Our TITAN storage containers have our name on them, and we exclusively use branded containers in all our marketing and website spots. If your prospective storage solution only provides stock images on their website, you might want to think again and dig a little deeper.

  • Being asked to pay in advance is a telltale sign

If you’re working with a company that insists you pay everything upfront, you could be working with a scammer. In fact, you most likely are. After all, waiting for you to receive the goods they never shipped exposes their scam.

Demanding upfront payment is a key way they can scam you. Avoid parting with any cash until you’re 100% certain that you’re dealing with a legitimate storage solution provider.

  • Think twice if they claim that bank details are incorrect

A common trick these fraudsters use is to give incorrect bank details. These bank details will appear legit, but don’t actually exist.

When you send money to these accounts, it will bounce and be returned to yours. The scammers will then provide some sort of explanation, and request that you send payment to another account. If you follow these instructions, you can kiss goodbye to your cash.

See, the first account appears legitimate. It might include a name you recognise (like TITAN!) or a name you believe, and then incorrect bank details. It lulls you into a false sense of security, which scammers then take advantage of and push you to send payment to a less-legitimate-looking account.

  • Storage providers don’t typically take payment online

Typically, most storage providers won’t take payment online. You’ll more than likely pay on arrival when dealing with real storage solution providers.

At TITAN, we ask prospective customers to get in touch with us directly. Customers aren’t able to make bookings via an online portal, only submit a request for a quote. We then work with customers directly to ensure they get the exact storage solution they need.

In the rare instance that you are asked to send payment via an online payment system, make sure you’re 100% convinced that you’re dealing with a real business.


After over 30 years in business, we’ve dealt with our fair share of fraudsters. In many cases, scammers will use the TITAN Containers name, photos, and trademarks in their advertisements to make their fraudulent operations seem legitimate. They do this not only with TITAN, but also to other reputable container companies.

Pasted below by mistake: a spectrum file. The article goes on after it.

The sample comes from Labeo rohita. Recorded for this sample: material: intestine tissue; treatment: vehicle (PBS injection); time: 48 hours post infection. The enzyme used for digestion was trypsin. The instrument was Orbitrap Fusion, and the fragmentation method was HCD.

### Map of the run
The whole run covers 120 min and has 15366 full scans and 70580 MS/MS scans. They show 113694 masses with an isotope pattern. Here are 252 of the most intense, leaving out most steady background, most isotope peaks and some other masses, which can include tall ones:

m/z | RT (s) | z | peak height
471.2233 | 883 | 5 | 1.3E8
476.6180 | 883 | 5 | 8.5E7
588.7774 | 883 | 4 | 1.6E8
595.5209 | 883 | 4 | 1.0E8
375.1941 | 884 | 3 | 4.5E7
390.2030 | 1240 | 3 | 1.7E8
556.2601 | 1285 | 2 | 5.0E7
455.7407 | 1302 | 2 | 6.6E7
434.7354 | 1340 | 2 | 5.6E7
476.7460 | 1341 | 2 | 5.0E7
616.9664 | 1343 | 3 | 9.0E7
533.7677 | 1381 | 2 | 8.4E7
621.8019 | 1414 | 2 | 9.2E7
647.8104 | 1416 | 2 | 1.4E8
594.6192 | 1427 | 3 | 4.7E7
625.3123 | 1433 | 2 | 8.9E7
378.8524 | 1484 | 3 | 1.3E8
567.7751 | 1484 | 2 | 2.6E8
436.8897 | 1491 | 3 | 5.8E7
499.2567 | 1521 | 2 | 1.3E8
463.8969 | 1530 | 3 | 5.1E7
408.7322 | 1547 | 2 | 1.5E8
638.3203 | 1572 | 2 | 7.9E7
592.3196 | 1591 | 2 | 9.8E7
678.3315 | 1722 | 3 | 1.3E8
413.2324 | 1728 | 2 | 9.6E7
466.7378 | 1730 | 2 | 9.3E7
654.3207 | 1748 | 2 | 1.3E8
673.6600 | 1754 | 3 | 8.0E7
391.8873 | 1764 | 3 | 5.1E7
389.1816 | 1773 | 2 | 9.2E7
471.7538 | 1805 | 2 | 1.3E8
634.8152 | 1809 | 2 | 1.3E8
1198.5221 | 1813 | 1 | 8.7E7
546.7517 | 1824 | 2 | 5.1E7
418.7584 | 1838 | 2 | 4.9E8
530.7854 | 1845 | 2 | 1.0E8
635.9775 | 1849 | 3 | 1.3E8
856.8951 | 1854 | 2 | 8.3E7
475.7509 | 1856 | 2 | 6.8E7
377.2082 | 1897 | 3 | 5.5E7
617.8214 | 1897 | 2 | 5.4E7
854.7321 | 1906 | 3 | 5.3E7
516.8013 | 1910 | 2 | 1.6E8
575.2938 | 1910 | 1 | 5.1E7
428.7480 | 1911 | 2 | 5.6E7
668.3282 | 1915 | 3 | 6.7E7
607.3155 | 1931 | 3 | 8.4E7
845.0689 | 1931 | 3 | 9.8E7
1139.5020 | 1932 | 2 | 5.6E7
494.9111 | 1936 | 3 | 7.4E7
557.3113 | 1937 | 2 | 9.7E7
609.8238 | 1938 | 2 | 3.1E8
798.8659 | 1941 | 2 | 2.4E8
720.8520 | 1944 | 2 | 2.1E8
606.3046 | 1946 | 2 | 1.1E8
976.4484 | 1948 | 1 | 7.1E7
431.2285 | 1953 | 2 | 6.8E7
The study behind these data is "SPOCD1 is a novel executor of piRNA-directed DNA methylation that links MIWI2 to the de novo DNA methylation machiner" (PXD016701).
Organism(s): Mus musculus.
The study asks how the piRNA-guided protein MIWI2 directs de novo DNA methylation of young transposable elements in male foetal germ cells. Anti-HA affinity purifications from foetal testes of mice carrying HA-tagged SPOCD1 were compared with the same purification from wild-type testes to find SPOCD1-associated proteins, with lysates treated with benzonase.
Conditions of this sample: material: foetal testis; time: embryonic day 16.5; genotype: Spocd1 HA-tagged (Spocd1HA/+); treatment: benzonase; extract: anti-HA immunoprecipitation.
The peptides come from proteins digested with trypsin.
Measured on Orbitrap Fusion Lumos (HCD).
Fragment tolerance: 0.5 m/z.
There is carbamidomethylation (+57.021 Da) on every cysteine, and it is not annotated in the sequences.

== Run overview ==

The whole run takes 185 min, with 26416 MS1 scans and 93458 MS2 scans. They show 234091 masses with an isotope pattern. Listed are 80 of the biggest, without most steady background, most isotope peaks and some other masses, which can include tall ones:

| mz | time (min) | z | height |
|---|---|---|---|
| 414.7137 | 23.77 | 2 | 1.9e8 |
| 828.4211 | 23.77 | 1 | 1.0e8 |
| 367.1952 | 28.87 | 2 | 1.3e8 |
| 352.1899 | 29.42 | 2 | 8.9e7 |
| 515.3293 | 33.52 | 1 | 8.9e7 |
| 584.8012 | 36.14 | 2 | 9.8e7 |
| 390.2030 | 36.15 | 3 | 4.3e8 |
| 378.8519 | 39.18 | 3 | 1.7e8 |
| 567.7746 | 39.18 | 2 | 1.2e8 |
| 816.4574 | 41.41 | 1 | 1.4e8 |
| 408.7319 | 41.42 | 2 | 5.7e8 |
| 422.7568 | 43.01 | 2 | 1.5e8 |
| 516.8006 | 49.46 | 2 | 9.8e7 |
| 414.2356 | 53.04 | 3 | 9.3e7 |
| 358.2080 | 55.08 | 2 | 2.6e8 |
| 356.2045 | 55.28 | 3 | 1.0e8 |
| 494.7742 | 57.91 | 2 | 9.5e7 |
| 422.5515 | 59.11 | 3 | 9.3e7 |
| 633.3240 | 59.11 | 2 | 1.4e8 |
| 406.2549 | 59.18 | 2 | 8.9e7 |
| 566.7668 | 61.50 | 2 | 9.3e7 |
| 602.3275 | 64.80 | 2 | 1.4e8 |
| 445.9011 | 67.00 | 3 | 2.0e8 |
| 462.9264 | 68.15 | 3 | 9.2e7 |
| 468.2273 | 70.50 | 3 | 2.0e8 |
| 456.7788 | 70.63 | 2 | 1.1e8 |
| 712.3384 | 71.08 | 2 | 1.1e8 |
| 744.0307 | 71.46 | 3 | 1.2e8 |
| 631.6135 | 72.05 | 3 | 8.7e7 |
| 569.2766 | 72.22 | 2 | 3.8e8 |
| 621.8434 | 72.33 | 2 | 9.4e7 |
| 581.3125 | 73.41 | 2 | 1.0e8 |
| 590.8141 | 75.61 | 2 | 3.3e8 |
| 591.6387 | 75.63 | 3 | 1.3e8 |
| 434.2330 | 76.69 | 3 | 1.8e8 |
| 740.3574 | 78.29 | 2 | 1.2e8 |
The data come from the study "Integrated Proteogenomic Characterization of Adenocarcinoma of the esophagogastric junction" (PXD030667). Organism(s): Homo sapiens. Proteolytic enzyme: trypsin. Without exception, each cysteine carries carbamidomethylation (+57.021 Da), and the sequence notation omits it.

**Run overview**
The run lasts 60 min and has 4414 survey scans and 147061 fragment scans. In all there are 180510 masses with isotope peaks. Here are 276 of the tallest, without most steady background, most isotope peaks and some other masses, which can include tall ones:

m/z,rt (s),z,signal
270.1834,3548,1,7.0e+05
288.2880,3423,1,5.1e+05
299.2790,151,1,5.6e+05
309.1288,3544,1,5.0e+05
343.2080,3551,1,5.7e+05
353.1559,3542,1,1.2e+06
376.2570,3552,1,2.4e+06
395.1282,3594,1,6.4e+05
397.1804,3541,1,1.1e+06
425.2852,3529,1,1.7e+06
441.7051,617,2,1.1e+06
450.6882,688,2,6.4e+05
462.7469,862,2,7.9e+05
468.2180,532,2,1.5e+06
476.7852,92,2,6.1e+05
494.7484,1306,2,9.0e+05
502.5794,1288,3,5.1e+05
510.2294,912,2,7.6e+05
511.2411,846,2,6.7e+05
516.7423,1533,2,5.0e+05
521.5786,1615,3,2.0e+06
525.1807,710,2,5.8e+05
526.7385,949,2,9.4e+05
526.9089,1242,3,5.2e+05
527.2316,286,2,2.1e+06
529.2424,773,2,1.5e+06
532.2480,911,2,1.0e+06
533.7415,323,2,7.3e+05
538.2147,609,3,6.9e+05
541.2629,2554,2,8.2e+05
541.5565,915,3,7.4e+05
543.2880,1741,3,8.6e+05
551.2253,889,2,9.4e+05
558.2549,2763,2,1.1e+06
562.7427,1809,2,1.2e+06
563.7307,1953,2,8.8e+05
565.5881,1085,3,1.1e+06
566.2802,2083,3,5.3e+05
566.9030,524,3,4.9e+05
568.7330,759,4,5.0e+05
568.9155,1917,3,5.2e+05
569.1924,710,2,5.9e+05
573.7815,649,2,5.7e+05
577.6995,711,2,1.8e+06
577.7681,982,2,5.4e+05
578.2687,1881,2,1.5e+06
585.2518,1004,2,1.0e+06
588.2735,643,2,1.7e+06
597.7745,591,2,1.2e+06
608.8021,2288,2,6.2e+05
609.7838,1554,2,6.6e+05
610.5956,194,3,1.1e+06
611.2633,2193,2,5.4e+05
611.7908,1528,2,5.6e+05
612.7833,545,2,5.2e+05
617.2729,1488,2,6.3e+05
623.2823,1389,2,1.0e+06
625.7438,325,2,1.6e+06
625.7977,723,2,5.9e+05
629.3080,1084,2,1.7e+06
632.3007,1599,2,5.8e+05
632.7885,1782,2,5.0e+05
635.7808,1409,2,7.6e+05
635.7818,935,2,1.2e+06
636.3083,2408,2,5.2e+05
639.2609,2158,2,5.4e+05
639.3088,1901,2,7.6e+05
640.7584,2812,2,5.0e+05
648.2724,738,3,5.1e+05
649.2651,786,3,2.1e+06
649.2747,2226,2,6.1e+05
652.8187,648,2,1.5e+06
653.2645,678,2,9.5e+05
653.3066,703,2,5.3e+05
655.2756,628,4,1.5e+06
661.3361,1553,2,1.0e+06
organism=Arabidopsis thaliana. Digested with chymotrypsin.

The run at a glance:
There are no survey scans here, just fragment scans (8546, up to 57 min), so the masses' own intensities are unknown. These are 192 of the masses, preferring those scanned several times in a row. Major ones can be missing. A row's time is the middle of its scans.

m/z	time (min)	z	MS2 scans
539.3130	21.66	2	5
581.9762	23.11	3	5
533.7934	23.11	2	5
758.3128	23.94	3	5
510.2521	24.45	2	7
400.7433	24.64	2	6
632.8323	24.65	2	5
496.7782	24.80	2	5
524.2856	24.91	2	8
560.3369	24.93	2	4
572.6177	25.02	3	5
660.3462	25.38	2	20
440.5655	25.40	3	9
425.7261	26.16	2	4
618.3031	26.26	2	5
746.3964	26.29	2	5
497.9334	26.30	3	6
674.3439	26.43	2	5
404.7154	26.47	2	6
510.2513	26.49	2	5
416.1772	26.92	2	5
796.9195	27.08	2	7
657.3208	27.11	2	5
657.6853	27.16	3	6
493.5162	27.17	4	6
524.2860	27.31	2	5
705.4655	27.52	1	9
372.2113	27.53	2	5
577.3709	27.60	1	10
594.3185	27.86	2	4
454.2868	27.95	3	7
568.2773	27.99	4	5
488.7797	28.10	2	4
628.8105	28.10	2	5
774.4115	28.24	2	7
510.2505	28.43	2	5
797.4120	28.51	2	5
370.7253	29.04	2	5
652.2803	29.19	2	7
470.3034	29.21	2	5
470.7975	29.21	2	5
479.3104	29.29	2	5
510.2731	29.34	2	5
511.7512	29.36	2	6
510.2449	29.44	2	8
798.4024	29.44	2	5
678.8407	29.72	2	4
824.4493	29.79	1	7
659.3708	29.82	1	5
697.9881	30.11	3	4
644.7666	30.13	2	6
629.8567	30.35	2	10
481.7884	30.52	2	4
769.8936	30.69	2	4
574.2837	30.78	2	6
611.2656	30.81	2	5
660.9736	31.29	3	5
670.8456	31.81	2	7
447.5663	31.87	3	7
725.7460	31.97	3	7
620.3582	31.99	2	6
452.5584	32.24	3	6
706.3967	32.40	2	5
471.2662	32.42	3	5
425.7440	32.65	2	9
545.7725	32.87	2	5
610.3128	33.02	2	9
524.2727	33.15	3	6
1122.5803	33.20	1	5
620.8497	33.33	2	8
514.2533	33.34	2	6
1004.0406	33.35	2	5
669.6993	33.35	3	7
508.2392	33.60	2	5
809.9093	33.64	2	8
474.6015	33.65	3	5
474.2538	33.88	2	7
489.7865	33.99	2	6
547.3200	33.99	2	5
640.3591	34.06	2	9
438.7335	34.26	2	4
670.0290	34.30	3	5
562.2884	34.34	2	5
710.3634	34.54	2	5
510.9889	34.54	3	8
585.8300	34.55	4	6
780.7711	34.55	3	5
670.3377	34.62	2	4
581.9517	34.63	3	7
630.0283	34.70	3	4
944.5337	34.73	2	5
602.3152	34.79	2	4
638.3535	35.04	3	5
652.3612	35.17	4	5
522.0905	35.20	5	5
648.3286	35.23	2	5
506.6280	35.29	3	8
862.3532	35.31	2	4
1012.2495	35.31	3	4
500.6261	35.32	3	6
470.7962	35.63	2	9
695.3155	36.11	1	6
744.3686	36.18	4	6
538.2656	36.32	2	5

To stop these fraudsters from scamming people out of their hard-earned cash, we’ve engaged service providers to find and take down fake websites using TITAN intellectual properties. They’ve already removed many sites, all of which we’ve reported to local authorities.

It’s a challenging task, as these fraudsters are extremely fast. As soon as we remove one website, another pops up. Recently, they’ve avoided infringing TITAN’s intellectual properties, meaning we’re unable to have the websites taken down by our service provider.

We’re doing everything we can to keep storage container customers safe from scams, including sharing these tips to help you avoid falling victim to fraud.


Scammers work hard, but we work harder. We remain committed to finding and taking down scammers and sites claiming to offer storage solutions.

We’ve been providing high-quality storage solutions to customers worldwide since 1987. We’re a name that you can trust, even if fraudsters are trying to take advantage of it.

If you’re ever in doubt about who you’re talking to about your storage solutions, don’t hesitate to call us directly to check whether the person you’re emailing is 100% legit.

We’ve been successfully shutting down scammers so far, and we’re remaining vigilant to ensure TITAN continues to be a name you can trust.


  • ISO Certification 9001
  • ISO Certification 14001 TITAN Containers
  • CE Certification TITAN Containers
  • HACCP Certificate
  • Good Distribution Practice Certificate
  • CSTA